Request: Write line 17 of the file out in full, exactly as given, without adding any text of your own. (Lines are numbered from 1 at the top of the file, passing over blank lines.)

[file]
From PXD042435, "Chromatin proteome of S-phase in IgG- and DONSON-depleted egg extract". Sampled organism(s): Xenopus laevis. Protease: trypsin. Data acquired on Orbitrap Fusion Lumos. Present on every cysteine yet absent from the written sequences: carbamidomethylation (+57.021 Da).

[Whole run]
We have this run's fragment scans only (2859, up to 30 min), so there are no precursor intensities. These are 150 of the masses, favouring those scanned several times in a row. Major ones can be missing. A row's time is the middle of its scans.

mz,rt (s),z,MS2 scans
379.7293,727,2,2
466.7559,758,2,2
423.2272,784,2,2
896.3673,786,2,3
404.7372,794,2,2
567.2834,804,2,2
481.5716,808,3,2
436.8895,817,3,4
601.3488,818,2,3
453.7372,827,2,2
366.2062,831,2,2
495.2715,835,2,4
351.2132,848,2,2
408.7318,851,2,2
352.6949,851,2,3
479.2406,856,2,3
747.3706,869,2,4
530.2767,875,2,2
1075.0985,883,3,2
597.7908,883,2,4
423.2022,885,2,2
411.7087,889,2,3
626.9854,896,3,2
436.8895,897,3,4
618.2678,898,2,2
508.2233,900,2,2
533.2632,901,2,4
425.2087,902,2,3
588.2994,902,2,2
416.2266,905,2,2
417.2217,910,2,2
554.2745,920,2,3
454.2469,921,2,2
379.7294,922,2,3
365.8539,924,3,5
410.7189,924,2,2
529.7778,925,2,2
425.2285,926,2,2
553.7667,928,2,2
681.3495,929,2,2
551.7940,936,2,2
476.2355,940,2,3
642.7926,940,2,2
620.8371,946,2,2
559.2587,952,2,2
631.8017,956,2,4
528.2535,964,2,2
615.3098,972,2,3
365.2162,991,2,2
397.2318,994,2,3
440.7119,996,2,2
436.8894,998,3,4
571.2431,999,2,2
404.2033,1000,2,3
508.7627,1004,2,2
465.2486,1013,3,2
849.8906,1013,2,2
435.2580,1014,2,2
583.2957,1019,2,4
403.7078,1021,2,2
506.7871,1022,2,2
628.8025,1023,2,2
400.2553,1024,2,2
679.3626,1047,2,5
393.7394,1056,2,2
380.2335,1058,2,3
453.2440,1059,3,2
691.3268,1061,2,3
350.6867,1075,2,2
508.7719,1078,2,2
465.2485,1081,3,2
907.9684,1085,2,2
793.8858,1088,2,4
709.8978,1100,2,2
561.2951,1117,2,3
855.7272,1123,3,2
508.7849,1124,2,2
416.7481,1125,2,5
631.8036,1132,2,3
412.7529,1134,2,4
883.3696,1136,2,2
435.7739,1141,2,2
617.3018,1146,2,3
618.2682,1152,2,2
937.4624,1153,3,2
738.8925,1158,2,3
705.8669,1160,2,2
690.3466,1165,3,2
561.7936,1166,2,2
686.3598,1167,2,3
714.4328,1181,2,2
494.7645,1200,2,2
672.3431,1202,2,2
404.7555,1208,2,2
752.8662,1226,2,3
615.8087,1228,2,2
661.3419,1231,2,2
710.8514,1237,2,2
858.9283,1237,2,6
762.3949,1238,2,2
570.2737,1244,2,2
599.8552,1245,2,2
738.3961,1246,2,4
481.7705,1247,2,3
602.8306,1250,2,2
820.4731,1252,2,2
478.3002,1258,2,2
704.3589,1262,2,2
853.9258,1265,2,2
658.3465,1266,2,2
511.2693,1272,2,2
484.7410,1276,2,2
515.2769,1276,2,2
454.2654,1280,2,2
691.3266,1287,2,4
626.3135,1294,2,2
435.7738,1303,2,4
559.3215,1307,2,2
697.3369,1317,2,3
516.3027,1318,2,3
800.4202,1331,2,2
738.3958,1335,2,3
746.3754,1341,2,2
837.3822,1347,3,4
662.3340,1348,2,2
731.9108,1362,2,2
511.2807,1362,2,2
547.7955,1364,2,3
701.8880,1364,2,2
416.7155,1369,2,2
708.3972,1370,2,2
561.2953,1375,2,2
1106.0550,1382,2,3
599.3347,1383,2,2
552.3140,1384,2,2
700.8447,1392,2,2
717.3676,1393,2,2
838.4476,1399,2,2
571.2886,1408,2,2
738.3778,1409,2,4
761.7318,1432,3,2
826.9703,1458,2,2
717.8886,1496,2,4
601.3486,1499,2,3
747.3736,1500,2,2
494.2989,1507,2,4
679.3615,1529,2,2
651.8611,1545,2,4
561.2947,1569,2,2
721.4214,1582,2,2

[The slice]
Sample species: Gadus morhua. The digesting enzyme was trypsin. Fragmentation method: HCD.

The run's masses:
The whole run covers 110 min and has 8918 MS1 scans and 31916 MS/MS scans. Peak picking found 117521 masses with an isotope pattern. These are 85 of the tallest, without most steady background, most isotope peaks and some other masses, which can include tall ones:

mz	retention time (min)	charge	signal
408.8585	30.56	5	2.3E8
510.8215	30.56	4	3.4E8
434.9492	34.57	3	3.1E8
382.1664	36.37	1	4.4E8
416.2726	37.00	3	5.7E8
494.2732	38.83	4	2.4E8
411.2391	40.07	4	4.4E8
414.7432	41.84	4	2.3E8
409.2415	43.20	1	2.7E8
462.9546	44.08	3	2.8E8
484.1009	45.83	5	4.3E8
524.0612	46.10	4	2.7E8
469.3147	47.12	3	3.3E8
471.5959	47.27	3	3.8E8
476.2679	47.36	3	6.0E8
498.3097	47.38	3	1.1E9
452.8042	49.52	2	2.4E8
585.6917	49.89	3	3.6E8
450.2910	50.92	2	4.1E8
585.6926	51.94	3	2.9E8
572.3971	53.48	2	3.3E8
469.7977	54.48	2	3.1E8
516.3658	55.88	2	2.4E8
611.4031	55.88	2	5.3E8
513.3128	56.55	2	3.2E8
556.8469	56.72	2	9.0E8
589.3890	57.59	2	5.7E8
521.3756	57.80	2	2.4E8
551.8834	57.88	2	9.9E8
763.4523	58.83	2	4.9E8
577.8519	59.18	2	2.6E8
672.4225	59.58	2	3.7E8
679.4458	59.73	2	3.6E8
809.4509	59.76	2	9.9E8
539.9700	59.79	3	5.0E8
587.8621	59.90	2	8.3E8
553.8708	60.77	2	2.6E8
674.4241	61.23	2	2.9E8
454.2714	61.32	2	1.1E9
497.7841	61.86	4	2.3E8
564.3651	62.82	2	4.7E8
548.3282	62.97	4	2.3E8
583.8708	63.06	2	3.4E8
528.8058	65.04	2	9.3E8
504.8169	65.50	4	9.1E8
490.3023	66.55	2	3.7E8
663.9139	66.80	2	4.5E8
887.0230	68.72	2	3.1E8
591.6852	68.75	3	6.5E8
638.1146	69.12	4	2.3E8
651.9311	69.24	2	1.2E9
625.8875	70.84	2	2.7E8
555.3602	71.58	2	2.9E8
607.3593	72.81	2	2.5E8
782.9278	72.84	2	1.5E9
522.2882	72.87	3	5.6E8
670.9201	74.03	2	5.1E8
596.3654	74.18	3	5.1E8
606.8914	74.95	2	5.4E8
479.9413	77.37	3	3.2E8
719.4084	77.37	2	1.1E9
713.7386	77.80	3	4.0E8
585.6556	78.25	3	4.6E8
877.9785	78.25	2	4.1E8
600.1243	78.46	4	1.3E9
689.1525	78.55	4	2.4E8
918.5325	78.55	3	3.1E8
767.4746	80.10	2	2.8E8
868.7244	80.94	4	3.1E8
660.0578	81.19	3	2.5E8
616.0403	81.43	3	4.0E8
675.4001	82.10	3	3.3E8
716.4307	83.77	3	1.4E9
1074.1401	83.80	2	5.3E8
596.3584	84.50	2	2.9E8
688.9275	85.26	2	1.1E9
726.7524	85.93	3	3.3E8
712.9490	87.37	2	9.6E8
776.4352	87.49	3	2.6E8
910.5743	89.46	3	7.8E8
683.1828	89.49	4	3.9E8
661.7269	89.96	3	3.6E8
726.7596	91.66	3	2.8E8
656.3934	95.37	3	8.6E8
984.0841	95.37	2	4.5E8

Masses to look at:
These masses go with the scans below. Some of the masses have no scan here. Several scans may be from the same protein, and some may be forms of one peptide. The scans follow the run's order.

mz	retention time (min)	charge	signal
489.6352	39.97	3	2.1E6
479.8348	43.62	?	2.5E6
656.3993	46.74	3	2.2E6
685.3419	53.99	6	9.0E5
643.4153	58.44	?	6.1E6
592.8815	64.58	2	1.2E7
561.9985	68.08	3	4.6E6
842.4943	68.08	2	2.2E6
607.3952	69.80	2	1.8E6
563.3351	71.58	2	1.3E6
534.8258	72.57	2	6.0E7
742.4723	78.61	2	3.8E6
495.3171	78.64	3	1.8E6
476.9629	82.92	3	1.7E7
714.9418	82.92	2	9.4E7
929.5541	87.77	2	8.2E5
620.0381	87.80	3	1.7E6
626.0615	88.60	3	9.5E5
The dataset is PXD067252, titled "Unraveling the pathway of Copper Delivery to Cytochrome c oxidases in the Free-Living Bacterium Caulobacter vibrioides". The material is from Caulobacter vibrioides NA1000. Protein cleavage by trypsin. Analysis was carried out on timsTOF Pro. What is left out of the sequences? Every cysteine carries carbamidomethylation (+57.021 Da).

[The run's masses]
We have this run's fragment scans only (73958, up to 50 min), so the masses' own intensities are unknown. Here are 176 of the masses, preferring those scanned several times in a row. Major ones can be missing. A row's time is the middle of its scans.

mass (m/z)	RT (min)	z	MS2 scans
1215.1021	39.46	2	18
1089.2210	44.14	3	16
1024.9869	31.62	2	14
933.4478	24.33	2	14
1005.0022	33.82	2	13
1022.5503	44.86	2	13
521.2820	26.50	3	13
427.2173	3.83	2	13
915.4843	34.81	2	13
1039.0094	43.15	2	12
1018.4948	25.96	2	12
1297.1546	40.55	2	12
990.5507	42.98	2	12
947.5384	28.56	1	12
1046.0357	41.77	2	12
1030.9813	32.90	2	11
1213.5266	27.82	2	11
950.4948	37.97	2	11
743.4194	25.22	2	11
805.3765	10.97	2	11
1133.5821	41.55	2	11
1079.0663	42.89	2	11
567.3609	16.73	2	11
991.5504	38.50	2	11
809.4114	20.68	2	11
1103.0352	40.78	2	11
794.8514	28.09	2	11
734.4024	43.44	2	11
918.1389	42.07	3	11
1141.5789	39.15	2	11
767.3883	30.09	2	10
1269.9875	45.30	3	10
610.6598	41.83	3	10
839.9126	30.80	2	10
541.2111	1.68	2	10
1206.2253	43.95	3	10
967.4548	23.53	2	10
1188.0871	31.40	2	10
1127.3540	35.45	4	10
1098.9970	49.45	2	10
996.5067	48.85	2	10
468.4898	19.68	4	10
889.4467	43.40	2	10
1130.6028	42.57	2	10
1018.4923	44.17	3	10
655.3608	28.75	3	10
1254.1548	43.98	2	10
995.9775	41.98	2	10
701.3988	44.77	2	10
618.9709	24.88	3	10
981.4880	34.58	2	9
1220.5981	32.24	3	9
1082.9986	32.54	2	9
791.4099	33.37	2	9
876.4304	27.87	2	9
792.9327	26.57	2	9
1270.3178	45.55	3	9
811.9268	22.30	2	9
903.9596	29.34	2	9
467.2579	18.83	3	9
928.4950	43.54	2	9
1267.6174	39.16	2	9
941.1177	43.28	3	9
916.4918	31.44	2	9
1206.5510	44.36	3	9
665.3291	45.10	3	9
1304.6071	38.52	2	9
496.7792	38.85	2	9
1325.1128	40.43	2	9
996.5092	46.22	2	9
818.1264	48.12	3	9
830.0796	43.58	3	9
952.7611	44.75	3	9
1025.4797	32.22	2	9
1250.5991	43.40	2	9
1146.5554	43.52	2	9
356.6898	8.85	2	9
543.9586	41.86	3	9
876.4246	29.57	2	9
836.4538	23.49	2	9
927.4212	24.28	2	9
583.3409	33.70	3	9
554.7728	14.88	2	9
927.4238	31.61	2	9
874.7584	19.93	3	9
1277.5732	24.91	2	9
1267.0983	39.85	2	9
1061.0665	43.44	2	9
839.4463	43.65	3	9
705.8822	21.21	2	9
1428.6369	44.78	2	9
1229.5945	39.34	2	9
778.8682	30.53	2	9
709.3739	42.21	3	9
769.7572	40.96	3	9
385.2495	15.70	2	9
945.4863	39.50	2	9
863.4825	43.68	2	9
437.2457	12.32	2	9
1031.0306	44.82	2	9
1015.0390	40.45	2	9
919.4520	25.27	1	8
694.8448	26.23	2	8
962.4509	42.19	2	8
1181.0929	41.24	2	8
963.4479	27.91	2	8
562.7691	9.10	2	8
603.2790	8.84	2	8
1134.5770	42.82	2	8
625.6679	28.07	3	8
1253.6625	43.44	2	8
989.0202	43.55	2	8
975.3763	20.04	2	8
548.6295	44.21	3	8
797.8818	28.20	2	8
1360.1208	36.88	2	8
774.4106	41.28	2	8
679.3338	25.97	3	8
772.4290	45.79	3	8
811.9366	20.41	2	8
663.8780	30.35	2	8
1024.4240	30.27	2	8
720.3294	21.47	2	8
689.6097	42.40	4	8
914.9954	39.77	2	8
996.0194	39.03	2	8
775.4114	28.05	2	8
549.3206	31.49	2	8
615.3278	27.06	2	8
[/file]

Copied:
351.2132,848,2,2